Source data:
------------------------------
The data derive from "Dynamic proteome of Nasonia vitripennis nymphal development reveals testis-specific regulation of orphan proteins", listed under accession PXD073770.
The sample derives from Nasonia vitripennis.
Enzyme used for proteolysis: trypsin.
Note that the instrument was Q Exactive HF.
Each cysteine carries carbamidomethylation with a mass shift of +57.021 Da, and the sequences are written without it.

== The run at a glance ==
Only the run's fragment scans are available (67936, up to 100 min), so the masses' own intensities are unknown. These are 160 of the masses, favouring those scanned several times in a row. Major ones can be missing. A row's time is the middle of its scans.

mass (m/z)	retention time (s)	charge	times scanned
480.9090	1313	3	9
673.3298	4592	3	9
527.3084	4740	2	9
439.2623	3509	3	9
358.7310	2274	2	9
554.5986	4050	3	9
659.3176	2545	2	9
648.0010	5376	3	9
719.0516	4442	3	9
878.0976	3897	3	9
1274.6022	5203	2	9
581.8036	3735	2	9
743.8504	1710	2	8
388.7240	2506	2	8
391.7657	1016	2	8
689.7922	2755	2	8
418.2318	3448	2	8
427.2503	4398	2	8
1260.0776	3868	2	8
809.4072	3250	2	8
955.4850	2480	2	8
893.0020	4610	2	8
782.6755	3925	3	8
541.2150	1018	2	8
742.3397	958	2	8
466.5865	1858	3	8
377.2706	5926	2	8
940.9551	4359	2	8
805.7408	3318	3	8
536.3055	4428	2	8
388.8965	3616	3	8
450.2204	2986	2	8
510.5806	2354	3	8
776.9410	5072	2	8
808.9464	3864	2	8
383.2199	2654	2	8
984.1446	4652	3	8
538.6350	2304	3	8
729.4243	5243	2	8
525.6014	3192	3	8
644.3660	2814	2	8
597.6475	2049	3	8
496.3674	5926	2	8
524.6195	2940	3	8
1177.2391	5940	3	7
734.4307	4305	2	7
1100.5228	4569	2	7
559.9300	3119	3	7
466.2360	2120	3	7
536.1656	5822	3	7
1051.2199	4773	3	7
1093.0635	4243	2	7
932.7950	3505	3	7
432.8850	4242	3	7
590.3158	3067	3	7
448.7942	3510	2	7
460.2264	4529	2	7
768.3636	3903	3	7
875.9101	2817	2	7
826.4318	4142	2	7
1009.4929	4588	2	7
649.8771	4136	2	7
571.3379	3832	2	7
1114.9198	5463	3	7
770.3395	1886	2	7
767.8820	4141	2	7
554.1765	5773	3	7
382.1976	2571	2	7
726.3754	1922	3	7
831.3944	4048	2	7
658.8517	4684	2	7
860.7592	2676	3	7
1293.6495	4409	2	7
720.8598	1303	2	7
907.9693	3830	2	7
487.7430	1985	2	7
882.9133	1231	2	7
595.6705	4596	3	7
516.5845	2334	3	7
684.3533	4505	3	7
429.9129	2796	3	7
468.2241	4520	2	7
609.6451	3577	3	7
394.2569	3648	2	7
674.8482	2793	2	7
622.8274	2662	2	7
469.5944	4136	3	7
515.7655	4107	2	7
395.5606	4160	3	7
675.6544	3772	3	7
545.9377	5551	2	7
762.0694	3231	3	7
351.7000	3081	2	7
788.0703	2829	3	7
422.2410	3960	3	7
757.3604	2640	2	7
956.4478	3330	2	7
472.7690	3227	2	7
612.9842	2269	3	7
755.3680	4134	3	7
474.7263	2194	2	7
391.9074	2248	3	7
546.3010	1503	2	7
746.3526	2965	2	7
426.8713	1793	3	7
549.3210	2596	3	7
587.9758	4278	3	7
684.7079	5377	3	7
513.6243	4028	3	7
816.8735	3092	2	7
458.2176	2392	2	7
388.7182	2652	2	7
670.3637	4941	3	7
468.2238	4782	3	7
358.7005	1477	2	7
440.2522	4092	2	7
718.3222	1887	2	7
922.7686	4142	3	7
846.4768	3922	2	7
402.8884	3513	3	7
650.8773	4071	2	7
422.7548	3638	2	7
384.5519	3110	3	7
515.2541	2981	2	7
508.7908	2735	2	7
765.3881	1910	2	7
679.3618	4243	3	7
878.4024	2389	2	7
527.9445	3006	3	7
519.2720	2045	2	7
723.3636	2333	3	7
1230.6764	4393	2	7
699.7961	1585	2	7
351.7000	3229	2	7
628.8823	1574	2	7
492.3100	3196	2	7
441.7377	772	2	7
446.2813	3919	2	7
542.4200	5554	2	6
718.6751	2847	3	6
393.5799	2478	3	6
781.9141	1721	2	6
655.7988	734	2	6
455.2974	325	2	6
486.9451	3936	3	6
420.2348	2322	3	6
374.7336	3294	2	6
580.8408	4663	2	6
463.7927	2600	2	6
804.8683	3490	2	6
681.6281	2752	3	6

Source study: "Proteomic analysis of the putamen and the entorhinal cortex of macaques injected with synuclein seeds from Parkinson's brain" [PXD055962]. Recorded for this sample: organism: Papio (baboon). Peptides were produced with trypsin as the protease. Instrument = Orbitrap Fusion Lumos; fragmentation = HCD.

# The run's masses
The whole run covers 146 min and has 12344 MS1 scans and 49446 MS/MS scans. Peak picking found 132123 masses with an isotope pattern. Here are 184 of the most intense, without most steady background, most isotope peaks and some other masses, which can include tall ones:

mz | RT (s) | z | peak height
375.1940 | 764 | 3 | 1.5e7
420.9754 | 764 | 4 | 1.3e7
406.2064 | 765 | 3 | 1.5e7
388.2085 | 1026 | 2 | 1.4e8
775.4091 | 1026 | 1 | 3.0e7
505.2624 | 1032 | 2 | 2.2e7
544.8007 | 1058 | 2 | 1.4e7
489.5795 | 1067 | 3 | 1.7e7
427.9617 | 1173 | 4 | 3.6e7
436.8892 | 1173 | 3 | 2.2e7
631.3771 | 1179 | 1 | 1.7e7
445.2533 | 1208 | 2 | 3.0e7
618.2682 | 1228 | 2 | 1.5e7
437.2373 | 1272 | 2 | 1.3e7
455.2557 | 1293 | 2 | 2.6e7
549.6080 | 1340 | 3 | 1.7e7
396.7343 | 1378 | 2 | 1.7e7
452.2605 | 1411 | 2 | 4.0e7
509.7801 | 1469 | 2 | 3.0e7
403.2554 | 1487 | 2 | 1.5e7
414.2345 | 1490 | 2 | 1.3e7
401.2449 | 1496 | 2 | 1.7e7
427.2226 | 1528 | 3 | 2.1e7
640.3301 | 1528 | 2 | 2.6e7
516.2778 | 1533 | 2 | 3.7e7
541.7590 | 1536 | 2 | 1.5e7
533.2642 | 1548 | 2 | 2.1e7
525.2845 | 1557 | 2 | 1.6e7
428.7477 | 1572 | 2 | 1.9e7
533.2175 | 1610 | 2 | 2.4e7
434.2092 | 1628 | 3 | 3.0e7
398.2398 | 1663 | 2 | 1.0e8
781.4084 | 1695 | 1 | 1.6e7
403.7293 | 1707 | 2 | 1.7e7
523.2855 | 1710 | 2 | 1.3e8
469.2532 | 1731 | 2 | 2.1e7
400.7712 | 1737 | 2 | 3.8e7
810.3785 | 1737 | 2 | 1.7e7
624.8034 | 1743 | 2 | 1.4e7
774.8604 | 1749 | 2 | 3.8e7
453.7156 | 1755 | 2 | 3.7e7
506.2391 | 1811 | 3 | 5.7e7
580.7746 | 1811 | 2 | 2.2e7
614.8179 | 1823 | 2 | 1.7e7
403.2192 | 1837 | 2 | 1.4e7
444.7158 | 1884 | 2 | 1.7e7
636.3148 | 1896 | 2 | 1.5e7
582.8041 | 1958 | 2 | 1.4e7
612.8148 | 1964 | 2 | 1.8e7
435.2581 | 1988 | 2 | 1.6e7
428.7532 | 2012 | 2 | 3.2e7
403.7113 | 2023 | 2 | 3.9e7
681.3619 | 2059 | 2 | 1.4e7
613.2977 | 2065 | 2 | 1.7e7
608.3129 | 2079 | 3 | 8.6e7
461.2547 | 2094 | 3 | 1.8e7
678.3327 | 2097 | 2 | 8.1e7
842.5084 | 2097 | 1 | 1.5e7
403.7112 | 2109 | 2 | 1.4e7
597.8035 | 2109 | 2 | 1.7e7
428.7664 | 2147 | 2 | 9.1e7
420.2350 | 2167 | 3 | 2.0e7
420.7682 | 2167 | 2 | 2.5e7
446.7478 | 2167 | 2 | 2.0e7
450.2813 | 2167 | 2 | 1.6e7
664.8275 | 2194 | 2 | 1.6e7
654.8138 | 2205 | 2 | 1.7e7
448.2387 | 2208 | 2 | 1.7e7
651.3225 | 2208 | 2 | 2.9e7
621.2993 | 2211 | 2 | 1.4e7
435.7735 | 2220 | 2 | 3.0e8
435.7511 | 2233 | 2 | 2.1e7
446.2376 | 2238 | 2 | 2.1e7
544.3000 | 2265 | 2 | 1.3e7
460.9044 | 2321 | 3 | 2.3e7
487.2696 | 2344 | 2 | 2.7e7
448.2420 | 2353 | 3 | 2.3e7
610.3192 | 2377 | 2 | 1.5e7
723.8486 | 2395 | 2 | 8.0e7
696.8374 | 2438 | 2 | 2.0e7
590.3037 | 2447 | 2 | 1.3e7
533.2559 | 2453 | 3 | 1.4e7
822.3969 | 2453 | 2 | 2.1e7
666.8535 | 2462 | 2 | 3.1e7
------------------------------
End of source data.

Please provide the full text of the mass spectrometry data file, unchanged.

The data derive from "Dynamic proteome of Nasonia vitripennis nymphal development reveals testis-specific regulation of orphan proteins", listed under accession PXD073770.
The sample derives from Nasonia vitripennis.
Enzyme used for proteolysis: trypsin.
Note that the instrument was Q Exactive HF.
Each cysteine carries carbamidomethylation with a mass shift of +57.021 Da, and the sequences are written without it.

== The run at a glance ==
Only the run's fragment scans are available (67936, up to 100 min), so the masses' own intensities are unknown. These are 160 of the masses, favouring those scanned several times in a row. Major ones can be missing. A row's time is the middle of its scans.

mass (m/z)	retention time (s)	charge	times scanned
480.9090	1313	3	9
673.3298	4592	3	9
527.3084	4740	2	9
439.2623	3509	3	9
358.7310	2274	2	9
554.5986	4050	3	9
659.3176	2545	2	9
648.0010	5376	3	9
719.0516	4442	3	9
878.0976	3897	3	9
1274.6022	5203	2	9
581.8036	3735	2	9
743.8504	1710	2	8
388.7240	2506	2	8
391.7657	1016	2	8
689.7922	2755	2	8
418.2318	3448	2	8
427.2503	4398	2	8
1260.0776	3868	2	8
809.4072	3250	2	8
955.4850	2480	2	8
893.0020	4610	2	8
782.6755	3925	3	8
541.2150	1018	2	8
742.3397	958	2	8
466.5865	1858	3	8
377.2706	5926	2	8
940.9551	4359	2	8
805.7408	3318	3	8
536.3055	4428	2	8
388.8965	3616	3	8
450.2204	2986	2	8
510.5806	2354	3	8
776.9410	5072	2	8
808.9464	3864	2	8
383.2199	2654	2	8
984.1446	4652	3	8
538.6350	2304	3	8
729.4243	5243	2	8
525.6014	3192	3	8
644.3660	2814	2	8
597.6475	2049	3	8
496.3674	5926	2	8
524.6195	2940	3	8
1177.2391	5940	3	7
734.4307	4305	2	7
1100.5228	4569	2	7
559.9300	3119	3	7
466.2360	2120	3	7
536.1656	5822	3	7
1051.2199	4773	3	7
1093.0635	4243	2	7
932.7950	3505	3	7
432.8850	4242	3	7
590.3158	3067	3	7
448.7942	3510	2	7
460.2264	4529	2	7
768.3636	3903	3	7
875.9101	2817	2	7
826.4318	4142	2	7
1009.4929	4588	2	7
649.8771	4136	2	7
571.3379	3832	2	7
1114.9198	5463	3	7
770.3395	1886	2	7
767.8820	4141	2	7
554.1765	5773	3	7
382.1976	2571	2	7
726.3754	1922	3	7
831.3944	4048	2	7
658.8517	4684	2	7
860.7592	2676	3	7
1293.6495	4409	2	7
720.8598	1303	2	7
907.9693	3830	2	7
487.7430	1985	2	7
882.9133	1231	2	7
595.6705	4596	3	7
516.5845	2334	3	7
684.3533	4505	3	7
429.9129	2796	3	7
468.2241	4520	2	7
609.6451	3577	3	7
394.2569	3648	2	7
674.8482	2793	2	7
622.8274	2662	2	7
469.5944	4136	3	7
515.7655	4107	2	7
395.5606	4160	3	7
675.6544	3772	3	7
545.9377	5551	2	7
762.0694	3231	3	7
351.7000	3081	2	7
788.0703	2829	3	7
422.2410	3960	3	7
757.3604	2640	2	7
956.4478	3330	2	7
472.7690	3227	2	7
612.9842	2269	3	7
755.3680	4134	3	7
474.7263	2194	2	7
391.9074	2248	3	7
546.3010	1503	2	7
746.3526	2965	2	7
426.8713	1793	3	7
549.3210	2596	3	7
587.9758	4278	3	7
684.7079	5377	3	7
513.6243	4028	3	7
816.8735	3092	2	7
458.2176	2392	2	7
388.7182	2652	2	7
670.3637	4941	3	7
468.2238	4782	3	7
358.7005	1477	2	7
440.2522	4092	2	7
718.3222	1887	2	7
922.7686	4142	3	7
846.4768	3922	2	7
402.8884	3513	3	7
650.8773	4071	2	7
422.7548	3638	2	7
384.5519	3110	3	7
515.2541	2981	2	7
508.7908	2735	2	7
765.3881	1910	2	7
679.3618	4243	3	7
878.4024	2389	2	7
527.9445	3006	3	7
519.2720	2045	2	7
723.3636	2333	3	7
1230.6764	4393	2	7
699.7961	1585	2	7
351.7000	3229	2	7
628.8823	1574	2	7
492.3100	3196	2	7
441.7377	772	2	7
446.2813	3919	2	7
542.4200	5554	2	6
718.6751	2847	3	6
393.5799	2478	3	6
781.9141	1721	2	6
655.7988	734	2	6
455.2974	325	2	6
486.9451	3936	3	6
420.2348	2322	3	6
374.7336	3294	2	6
580.8408	4663	2	6
463.7927	2600	2	6
804.8683	3490	2	6
681.6281	2752	3	6

Source study: "Proteomic analysis of the putamen and the entorhinal cortex of macaques injected with synuclein seeds from Parkinson's brain" [PXD055962]. Recorded for this sample: organism: Papio (baboon). Peptides were produced with trypsin as the protease. Instrument = Orbitrap Fusion Lumos; fragmentation = HCD.

# The run's masses
The whole run covers 146 min and has 12344 MS1 scans and 49446 MS/MS scans. Peak picking found 132123 masses with an isotope pattern. Here are 184 of the most intense, without most steady background, most isotope peaks and some other masses, which can include tall ones:

mz | RT (s) | z | peak height
375.1940 | 764 | 3 | 1.5e7
420.9754 | 764 | 4 | 1.3e7
406.2064 | 765 | 3 | 1.5e7
388.2085 | 1026 | 2 | 1.4e8
775.4091 | 1026 | 1 | 3.0e7
505.2624 | 1032 | 2 | 2.2e7
544.8007 | 1058 | 2 | 1.4e7
489.5795 | 1067 | 3 | 1.7e7
427.9617 | 1173 | 4 | 3.6e7
436.8892 | 1173 | 3 | 2.2e7
631.3771 | 1179 | 1 | 1.7e7
445.2533 | 1208 | 2 | 3.0e7
618.2682 | 1228 | 2 | 1.5e7
437.2373 | 1272 | 2 | 1.3e7
455.2557 | 1293 | 2 | 2.6e7
549.6080 | 1340 | 3 | 1.7e7
396.7343 | 1378 | 2 | 1.7e7
452.2605 | 1411 | 2 | 4.0e7
509.7801 | 1469 | 2 | 3.0e7
403.2554 | 1487 | 2 | 1.5e7
414.2345 | 1490 | 2 | 1.3e7
401.2449 | 1496 | 2 | 1.7e7
427.2226 | 1528 | 3 | 2.1e7
640.3301 | 1528 | 2 | 2.6e7
516.2778 | 1533 | 2 | 3.7e7
541.7590 | 1536 | 2 | 1.5e7
533.2642 | 1548 | 2 | 2.1e7
525.2845 | 1557 | 2 | 1.6e7
428.7477 | 1572 | 2 | 1.9e7
533.2175 | 1610 | 2 | 2.4e7
434.2092 | 1628 | 3 | 3.0e7
398.2398 | 1663 | 2 | 1.0e8
781.4084 | 1695 | 1 | 1.6e7
403.7293 | 1707 | 2 | 1.7e7
523.2855 | 1710 | 2 | 1.3e8
469.2532 | 1731 | 2 | 2.1e7
400.7712 | 1737 | 2 | 3.8e7
810.3785 | 1737 | 2 | 1.7e7
624.8034 | 1743 | 2 | 1.4e7
774.8604 | 1749 | 2 | 3.8e7
453.7156 | 1755 | 2 | 3.7e7
506.2391 | 1811 | 3 | 5.7e7
580.7746 | 1811 | 2 | 2.2e7
614.8179 | 1823 | 2 | 1.7e7
403.2192 | 1837 | 2 | 1.4e7
444.7158 | 1884 | 2 | 1.7e7
636.3148 | 1896 | 2 | 1.5e7
582.8041 | 1958 | 2 | 1.4e7
612.8148 | 1964 | 2 | 1.8e7
435.2581 | 1988 | 2 | 1.6e7
428.7532 | 2012 | 2 | 3.2e7
403.7113 | 2023 | 2 | 3.9e7
681.3619 | 2059 | 2 | 1.4e7
613.2977 | 2065 | 2 | 1.7e7
608.3129 | 2079 | 3 | 8.6e7
461.2547 | 2094 | 3 | 1.8e7
678.3327 | 2097 | 2 | 8.1e7
842.5084 | 2097 | 1 | 1.5e7
403.7112 | 2109 | 2 | 1.4e7
597.8035 | 2109 | 2 | 1.7e7
428.7664 | 2147 | 2 | 9.1e7
420.2350 | 2167 | 3 | 2.0e7
420.7682 | 2167 | 2 | 2.5e7
446.7478 | 2167 | 2 | 2.0e7
450.2813 | 2167 | 2 | 1.6e7
664.8275 | 2194 | 2 | 1.6e7
654.8138 | 2205 | 2 | 1.7e7
448.2387 | 2208 | 2 | 1.7e7
651.3225 | 2208 | 2 | 2.9e7
621.2993 | 2211 | 2 | 1.4e7
435.7735 | 2220 | 2 | 3.0e8
435.7511 | 2233 | 2 | 2.1e7
446.2376 | 2238 | 2 | 2.1e7
544.3000 | 2265 | 2 | 1.3e7
460.9044 | 2321 | 3 | 2.3e7
487.2696 | 2344 | 2 | 2.7e7
448.2420 | 2353 | 3 | 2.3e7
610.3192 | 2377 | 2 | 1.5e7
723.8486 | 2395 | 2 | 8.0e7
696.8374 | 2438 | 2 | 2.0e7
590.3037 | 2447 | 2 | 1.3e7
533.2559 | 2453 | 3 | 1.4e7
822.3969 | 2453 | 2 | 2.1e7
666.8535 | 2462 | 2 | 3.1e7